Fullstack | Grace Hopper: Five things I learned about pair programming
I’ve always been pretty comfortable working with small groups, and I love talking with people, so I was surprised when one of my biggest struggles at the Grace Hopper Program in our first days was pair programming. It’s a fantastic experience, but it takes a lot of mental and emotional energy to work with someone you’ve never met before!
If you’re pair programming for the first time, or if you’re just feeling a little out of sorts and looking to smooth the process, here are some guidelines I find helpful (and keep repeating to myself, over and over, in my moments of despair):
- Don’t interrupt your partner. Good communication in pair programming is one of the most important building blocks for a successful session, so try to be a good listener. Be careful to let your partner finish their thought and be respectful of their ideas.
- Respect the roles. If you’re driving, listen. If you’re navigating, speak up. One of the most difficult situations I’ve run into is when someone is both driving and navigating. It’s a big bummer; someone always ends up feeling left out or like they can’t contribute in a positive way. I’ve done it to others and I’ve had others do it to me. We’re all guilty of this occasionally, so it’s just something to be mindful of.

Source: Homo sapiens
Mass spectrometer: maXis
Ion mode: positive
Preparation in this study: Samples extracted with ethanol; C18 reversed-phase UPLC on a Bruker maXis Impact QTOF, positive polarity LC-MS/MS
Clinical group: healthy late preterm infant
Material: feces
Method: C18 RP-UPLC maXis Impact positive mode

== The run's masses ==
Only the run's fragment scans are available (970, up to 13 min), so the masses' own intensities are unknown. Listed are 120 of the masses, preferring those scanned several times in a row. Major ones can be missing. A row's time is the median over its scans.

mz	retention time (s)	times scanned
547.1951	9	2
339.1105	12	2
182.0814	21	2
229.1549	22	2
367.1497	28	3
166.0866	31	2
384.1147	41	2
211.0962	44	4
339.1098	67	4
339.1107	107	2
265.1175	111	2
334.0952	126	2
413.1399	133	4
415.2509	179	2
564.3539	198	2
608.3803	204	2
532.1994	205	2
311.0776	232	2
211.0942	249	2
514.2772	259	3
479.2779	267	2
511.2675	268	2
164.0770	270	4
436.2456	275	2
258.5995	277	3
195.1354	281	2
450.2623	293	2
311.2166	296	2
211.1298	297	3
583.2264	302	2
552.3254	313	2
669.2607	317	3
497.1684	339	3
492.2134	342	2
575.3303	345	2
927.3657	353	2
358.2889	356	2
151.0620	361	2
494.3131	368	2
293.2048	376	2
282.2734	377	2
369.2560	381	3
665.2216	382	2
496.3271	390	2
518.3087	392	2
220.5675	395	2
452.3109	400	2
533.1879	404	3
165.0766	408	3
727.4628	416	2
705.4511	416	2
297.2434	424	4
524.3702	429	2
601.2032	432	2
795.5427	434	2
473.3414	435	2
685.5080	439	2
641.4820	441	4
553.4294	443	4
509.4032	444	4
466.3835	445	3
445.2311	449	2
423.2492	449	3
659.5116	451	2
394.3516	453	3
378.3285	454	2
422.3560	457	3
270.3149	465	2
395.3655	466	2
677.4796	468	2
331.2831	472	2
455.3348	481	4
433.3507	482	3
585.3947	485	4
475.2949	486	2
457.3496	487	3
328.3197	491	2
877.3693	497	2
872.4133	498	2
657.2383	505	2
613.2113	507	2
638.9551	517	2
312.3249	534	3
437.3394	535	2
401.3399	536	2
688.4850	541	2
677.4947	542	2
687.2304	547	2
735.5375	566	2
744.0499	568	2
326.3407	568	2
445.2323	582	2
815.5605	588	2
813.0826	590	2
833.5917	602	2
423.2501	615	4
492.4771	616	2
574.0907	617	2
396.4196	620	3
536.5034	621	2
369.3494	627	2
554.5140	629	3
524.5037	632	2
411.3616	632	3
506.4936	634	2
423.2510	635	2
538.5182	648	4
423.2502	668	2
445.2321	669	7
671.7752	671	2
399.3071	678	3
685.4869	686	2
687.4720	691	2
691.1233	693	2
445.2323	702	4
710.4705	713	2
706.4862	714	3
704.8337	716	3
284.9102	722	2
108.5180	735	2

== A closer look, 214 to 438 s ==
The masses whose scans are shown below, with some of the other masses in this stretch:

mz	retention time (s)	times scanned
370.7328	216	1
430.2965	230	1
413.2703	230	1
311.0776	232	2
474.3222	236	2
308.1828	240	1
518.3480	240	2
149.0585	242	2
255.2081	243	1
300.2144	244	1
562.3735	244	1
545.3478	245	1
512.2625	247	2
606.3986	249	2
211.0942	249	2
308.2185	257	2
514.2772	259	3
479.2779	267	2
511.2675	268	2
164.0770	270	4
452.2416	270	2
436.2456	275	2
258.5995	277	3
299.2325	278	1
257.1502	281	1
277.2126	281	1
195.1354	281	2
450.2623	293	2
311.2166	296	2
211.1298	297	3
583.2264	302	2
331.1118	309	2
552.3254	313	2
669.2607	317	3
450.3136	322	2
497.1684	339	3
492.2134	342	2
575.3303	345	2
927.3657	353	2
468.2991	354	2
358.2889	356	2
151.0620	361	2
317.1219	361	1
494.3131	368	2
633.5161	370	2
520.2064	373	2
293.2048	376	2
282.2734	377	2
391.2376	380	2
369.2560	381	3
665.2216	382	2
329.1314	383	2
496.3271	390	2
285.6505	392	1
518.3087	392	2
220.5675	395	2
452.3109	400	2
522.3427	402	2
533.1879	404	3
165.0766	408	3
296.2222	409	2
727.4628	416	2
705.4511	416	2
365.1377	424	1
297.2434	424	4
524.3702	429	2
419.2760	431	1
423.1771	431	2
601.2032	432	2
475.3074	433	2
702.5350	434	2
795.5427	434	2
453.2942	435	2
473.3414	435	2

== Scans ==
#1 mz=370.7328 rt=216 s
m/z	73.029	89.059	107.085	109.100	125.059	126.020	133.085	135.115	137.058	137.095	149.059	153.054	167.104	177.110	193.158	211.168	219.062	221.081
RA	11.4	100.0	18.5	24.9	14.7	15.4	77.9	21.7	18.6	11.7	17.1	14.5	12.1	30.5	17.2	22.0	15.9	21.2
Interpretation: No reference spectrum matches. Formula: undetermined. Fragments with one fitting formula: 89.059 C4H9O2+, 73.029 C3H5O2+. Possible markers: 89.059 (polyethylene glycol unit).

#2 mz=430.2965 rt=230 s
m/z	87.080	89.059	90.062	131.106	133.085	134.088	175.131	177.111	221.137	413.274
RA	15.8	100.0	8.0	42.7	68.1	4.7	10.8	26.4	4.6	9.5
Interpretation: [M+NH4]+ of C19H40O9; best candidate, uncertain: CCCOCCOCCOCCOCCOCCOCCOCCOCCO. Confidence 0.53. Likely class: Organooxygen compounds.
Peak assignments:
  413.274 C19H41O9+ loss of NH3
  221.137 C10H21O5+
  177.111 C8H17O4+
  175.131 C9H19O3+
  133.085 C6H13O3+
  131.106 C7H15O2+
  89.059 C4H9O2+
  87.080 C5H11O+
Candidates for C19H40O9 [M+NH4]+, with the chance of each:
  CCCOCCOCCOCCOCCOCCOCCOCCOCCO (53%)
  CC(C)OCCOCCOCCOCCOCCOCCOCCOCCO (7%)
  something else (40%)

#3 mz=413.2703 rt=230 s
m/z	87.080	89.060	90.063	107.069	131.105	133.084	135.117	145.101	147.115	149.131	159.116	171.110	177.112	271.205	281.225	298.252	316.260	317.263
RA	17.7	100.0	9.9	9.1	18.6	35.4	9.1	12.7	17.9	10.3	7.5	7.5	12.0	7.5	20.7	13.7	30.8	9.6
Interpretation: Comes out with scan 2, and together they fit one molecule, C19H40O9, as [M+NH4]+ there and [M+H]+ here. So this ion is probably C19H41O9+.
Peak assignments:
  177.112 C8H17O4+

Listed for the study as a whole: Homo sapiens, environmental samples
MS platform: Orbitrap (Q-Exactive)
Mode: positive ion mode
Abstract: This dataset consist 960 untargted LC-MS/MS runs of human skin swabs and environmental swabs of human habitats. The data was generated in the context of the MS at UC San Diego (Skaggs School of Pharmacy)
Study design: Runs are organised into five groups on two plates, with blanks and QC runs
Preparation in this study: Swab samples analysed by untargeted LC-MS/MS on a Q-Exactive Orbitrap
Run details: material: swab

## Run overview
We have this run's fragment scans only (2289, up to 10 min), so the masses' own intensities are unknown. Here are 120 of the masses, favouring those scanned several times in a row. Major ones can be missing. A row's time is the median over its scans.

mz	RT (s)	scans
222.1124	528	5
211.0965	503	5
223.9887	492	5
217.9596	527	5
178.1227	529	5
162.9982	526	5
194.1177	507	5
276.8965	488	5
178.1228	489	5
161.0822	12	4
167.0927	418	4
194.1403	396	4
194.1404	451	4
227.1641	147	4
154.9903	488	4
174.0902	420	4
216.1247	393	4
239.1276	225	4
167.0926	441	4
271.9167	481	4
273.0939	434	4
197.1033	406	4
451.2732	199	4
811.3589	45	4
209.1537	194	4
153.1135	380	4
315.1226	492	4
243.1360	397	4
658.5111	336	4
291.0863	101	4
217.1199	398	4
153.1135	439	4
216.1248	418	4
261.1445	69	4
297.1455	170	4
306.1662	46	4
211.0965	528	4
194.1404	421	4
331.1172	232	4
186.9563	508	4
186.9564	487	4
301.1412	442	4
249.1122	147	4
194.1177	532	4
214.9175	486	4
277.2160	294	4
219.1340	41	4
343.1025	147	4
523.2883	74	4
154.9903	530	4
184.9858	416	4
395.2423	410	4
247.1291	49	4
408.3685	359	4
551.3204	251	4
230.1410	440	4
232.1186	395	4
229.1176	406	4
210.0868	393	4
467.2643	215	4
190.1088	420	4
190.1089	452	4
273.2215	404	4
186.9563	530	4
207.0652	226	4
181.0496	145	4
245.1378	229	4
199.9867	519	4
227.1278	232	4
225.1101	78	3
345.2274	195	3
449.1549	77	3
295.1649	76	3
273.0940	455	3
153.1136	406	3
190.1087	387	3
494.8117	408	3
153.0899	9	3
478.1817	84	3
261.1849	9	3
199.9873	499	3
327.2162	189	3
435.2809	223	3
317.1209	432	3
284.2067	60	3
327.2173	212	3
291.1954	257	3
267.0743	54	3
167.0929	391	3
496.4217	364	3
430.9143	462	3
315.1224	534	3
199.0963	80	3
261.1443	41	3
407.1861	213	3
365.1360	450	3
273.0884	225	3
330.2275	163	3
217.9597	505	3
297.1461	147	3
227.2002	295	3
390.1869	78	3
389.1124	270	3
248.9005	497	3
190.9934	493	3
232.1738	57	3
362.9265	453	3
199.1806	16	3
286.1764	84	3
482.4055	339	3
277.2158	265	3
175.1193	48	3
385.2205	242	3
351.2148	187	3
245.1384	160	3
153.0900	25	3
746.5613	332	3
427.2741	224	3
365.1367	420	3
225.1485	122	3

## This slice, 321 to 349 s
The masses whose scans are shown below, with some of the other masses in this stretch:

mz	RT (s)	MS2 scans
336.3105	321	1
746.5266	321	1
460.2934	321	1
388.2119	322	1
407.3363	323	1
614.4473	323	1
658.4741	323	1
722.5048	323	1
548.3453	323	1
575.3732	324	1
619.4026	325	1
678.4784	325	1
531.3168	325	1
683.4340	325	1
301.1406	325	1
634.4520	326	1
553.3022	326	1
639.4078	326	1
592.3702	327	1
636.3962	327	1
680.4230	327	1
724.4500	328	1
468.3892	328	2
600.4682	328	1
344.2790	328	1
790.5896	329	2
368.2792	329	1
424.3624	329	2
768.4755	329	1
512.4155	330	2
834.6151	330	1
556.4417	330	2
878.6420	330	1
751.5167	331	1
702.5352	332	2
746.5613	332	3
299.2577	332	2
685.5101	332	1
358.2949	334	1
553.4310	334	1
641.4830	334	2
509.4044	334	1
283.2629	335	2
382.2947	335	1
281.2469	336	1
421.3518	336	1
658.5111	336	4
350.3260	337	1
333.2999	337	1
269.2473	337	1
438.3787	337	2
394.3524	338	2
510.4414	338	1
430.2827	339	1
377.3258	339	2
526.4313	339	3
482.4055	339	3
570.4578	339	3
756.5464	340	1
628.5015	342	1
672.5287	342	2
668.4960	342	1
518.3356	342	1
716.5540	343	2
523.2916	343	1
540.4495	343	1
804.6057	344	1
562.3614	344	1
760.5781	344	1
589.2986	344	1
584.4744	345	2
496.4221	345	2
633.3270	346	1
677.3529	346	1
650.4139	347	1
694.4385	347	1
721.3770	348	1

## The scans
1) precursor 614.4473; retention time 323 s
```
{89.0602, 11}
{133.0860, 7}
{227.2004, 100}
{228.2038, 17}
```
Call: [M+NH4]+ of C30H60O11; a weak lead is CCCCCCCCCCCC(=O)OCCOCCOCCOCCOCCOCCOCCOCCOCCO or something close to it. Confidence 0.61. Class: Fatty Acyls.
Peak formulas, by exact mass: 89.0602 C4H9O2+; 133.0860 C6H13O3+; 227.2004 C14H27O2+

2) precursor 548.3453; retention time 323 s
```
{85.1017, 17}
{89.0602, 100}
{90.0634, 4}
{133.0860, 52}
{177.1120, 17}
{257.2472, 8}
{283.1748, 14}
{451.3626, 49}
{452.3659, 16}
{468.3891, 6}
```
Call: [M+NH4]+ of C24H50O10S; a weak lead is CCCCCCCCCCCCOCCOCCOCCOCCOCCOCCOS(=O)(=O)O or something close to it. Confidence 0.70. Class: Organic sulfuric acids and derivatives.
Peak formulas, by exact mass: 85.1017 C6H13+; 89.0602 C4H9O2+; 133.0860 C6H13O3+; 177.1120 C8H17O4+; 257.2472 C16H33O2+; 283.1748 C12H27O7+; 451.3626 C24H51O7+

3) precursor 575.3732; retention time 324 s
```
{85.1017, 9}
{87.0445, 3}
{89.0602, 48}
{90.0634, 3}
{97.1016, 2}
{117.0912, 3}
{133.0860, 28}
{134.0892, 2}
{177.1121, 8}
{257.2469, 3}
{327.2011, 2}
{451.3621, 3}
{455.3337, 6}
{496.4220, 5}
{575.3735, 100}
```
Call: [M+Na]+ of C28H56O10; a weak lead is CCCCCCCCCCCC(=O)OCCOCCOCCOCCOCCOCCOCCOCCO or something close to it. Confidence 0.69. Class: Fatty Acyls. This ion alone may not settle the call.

- Switch roles frequently and take regular breaks. Find a way to break your project up into 15- or 20-minute segments. Switch roles often, and take micro-breaks when you switch. Getting up from the computer, stretching and walking around can help clear your mind and keep you focused.
- Balance strategies. Some programmers are the type to dive in right away, while others are a little more methodical and like to read all of the documentation carefully. Respect your partner’s approach and don’t be afraid to try a new style. That being said, if you feel rushed, stuck, or uncomfortable, don’t be afraid to speak up and ask to switch gears.
- Go easy on yourself. Sometimes you’ll really catch onto concept and contribute a lot, and sometimes you won’t. Sometimes your partner will be taking the lead, and sometimes you will — it’s o.k.! Don’t be too hard on yourself; everyone grasps concepts differently at different times. That’s why you learn so much faster when you’re working with someone else.